There is something about a diner that brings out the most personal of conversations.
For me, this always happens at breakfast. The smells… bacon frying, hash brown potatoes, fresh coffee brewing, rye bread toasting; the sounds…patrons coming and going, the busiest of cash registers, the clank of cups and dishes; the sights..the bright decor, the silver shine, the wait staff running madly about. All of the senses are engaged.
And somehow, the secrets come out.
I live in an area of eastern Pennsylvania where the diner has survived the onslaught of those franchised restaurant chains. Meeting friends for breakfast is still a treat for me. We come for the eggs, stay for the conversation, lingering for longer than we may be welcome.
The superficial topics arrive first. They are usually dispelled in the first 20 minutes.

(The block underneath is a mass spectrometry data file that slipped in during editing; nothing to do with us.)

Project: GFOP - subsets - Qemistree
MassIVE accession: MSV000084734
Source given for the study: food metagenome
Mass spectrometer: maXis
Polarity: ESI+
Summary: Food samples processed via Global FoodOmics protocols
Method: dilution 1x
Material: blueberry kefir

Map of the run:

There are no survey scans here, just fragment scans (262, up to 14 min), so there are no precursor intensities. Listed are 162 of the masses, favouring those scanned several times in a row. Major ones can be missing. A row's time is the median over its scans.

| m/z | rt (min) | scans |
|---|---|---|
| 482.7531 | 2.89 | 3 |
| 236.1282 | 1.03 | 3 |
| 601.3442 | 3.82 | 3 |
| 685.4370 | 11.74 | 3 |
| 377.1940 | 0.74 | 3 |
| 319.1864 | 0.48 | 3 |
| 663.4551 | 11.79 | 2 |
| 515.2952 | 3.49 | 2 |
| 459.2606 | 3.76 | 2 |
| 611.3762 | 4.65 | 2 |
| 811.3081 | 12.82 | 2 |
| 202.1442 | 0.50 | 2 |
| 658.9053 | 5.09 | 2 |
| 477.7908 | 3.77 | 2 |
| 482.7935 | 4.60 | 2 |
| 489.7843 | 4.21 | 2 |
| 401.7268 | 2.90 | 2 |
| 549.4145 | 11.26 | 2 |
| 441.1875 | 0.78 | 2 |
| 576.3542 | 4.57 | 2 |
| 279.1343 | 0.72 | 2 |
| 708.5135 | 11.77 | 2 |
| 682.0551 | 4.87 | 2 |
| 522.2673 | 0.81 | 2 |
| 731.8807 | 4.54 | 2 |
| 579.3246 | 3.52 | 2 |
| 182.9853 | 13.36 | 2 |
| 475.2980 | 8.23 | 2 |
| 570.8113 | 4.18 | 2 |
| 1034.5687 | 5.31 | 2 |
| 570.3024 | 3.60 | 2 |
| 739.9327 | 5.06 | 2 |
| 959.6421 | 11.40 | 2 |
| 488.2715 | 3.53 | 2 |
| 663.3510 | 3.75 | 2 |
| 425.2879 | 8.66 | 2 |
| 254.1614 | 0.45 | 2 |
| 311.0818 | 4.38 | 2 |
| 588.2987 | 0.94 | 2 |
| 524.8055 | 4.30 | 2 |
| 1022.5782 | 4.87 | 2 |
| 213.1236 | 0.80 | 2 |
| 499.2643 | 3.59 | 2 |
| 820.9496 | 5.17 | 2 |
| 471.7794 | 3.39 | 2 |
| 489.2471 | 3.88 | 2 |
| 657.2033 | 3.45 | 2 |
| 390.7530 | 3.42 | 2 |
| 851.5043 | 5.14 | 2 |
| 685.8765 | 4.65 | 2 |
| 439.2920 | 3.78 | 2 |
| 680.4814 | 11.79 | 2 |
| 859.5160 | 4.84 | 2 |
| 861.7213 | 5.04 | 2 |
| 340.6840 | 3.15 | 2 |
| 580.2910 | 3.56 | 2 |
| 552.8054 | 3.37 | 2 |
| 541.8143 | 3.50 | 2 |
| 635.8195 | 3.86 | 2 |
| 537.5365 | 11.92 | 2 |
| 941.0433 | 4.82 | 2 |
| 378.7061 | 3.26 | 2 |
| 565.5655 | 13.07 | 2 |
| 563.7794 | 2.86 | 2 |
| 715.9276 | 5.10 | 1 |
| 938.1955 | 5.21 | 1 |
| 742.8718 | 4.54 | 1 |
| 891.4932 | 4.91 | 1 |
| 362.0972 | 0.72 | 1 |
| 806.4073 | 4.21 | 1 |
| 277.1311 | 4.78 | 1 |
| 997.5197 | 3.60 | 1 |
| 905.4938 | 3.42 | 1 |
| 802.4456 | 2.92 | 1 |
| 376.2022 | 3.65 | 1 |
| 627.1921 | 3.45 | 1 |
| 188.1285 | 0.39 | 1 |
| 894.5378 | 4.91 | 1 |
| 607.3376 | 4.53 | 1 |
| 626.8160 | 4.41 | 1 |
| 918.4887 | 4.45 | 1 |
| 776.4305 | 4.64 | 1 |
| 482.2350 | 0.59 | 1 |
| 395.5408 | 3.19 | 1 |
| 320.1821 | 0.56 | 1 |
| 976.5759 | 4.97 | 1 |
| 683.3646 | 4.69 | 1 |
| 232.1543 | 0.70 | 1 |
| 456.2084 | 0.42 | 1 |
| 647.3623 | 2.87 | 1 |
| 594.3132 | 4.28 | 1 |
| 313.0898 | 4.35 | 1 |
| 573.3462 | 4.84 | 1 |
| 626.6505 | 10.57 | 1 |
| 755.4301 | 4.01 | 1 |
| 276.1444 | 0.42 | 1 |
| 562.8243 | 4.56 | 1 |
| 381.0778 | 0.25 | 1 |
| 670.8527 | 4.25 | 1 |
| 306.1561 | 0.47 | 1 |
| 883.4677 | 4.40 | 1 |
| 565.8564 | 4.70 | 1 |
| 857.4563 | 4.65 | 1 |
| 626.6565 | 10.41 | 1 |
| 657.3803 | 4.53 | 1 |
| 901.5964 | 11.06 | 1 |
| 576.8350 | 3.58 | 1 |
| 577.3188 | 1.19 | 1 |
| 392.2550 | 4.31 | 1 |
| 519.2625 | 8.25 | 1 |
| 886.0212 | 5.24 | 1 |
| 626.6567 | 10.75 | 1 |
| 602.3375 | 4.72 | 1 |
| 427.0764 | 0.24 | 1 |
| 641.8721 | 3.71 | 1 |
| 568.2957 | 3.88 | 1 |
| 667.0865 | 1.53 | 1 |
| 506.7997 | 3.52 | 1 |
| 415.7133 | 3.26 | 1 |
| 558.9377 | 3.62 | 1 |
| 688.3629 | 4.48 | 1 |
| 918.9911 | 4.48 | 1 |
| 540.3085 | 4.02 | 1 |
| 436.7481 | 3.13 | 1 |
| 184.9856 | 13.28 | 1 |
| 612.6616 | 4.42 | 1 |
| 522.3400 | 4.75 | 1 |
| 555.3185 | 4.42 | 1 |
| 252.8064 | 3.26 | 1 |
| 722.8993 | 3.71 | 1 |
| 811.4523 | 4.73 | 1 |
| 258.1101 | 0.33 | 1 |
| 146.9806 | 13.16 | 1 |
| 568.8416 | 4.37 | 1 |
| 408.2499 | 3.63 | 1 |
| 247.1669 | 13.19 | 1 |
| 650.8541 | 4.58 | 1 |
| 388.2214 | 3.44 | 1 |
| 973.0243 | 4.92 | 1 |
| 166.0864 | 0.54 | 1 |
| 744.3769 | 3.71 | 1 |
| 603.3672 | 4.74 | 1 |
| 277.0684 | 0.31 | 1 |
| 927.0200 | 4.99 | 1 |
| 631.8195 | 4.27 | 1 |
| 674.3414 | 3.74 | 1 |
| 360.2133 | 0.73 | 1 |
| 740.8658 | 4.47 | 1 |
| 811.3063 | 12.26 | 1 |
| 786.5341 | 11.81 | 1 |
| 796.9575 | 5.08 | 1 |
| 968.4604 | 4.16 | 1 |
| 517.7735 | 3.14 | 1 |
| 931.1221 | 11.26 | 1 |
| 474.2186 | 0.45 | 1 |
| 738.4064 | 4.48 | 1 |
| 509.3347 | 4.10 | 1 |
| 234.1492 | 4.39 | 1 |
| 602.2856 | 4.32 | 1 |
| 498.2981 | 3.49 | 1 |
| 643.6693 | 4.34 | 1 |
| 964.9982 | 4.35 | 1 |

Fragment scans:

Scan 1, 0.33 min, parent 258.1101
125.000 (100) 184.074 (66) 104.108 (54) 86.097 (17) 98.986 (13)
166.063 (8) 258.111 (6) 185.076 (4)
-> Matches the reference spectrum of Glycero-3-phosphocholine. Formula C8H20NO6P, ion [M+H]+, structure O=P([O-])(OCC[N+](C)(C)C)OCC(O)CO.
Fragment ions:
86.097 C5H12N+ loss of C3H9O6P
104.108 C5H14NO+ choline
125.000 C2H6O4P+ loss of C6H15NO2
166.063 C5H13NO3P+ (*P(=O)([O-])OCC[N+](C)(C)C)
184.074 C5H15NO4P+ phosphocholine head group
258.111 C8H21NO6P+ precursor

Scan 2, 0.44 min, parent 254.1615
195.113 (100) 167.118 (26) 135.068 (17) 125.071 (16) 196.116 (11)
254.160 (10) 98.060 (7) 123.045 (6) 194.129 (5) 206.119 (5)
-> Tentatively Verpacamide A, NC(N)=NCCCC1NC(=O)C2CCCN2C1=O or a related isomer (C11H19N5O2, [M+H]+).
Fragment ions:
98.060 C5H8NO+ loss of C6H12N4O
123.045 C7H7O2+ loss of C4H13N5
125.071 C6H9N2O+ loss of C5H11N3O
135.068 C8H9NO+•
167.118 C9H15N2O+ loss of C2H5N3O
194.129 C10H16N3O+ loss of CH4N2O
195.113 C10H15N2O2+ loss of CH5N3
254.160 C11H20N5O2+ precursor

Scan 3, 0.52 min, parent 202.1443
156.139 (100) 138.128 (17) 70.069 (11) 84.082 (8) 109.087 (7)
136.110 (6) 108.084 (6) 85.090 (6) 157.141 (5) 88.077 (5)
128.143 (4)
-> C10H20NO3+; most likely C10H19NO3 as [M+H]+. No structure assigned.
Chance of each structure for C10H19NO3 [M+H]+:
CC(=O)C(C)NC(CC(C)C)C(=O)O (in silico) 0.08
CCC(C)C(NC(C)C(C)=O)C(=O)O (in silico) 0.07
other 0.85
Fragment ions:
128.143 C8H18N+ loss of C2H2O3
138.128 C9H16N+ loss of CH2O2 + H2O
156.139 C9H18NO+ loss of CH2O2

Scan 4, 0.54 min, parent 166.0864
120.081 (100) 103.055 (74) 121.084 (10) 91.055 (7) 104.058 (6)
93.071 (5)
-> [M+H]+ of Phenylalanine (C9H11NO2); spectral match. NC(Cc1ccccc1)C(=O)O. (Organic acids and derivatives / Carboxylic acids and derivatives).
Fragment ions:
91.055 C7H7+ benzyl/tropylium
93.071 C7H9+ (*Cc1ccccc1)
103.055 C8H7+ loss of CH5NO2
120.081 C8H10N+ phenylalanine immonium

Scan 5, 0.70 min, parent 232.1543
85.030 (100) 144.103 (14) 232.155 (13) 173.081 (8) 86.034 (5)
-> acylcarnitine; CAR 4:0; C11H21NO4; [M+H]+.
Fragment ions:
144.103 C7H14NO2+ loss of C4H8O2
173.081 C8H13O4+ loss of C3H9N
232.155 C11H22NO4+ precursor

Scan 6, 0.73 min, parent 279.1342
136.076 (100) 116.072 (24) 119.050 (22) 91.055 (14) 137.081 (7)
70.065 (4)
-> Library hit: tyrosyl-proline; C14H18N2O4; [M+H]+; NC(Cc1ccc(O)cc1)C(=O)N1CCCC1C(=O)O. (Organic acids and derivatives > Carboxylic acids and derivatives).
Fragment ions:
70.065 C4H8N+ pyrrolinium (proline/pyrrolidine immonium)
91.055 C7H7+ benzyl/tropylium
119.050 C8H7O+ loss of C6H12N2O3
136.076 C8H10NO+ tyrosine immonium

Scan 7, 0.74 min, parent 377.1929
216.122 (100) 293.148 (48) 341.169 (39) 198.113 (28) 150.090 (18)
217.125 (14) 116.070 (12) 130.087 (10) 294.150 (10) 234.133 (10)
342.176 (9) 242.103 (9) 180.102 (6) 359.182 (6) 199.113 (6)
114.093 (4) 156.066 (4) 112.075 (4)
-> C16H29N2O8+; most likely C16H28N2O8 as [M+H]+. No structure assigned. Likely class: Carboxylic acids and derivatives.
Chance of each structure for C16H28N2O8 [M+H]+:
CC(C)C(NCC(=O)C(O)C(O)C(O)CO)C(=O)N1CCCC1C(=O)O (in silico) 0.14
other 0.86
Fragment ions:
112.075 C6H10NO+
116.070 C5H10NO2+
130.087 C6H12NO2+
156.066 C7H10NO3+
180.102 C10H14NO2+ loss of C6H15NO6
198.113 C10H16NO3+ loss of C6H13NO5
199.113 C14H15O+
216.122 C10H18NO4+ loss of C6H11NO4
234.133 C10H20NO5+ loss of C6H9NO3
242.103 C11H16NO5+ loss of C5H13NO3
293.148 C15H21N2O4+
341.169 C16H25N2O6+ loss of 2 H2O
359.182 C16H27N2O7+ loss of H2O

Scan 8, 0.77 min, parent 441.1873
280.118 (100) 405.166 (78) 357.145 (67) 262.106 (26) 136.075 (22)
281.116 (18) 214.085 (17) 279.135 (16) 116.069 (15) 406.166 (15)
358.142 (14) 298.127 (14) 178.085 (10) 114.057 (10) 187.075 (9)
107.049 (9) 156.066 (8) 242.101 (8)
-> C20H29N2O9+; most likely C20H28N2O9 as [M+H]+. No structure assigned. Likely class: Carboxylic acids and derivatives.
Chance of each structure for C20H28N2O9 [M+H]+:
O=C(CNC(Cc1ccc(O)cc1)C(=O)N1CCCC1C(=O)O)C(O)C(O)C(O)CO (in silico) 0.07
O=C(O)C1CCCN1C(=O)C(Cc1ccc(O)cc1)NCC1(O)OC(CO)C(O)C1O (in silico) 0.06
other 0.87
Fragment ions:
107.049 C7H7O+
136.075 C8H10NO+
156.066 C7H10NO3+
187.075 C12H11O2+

Then, the good stuff comes. The stuff that takes your friendship to a different level. If you’re a good friend of mine, we’ve shared a diner breakfast.
It works for family relationships as well. The first time I ever spoke out loud about troubled childhood relationships and abuse was to my stepmother, long after my Dad had passed, and in a diner. She confided that she had always suspected.
One of my favorite stories involved my Dad, in the months following my mother’s death. We were at the “pink” diner shown above, at the counter, where he took up a conversation with an older waitress that he knew. No big deal…this was a small town and he seemed to know everyone.
After a brief chat, she went into the kitchen. He looked at me and said…”You see that woman ? She was the first I ever slept with”.
He went on to say that he was a teenager, had recently enlisted in the army, and was scheduled to leave for boot camp when they were introduced by friends.
By this point, I was choking a bit on my rye toast, mainly believing that he forgot for a moment that I was his daughter and this info might be inappropriate.
He misread my discomfort, paused to react, and said “oh, but she was much better looking back then!”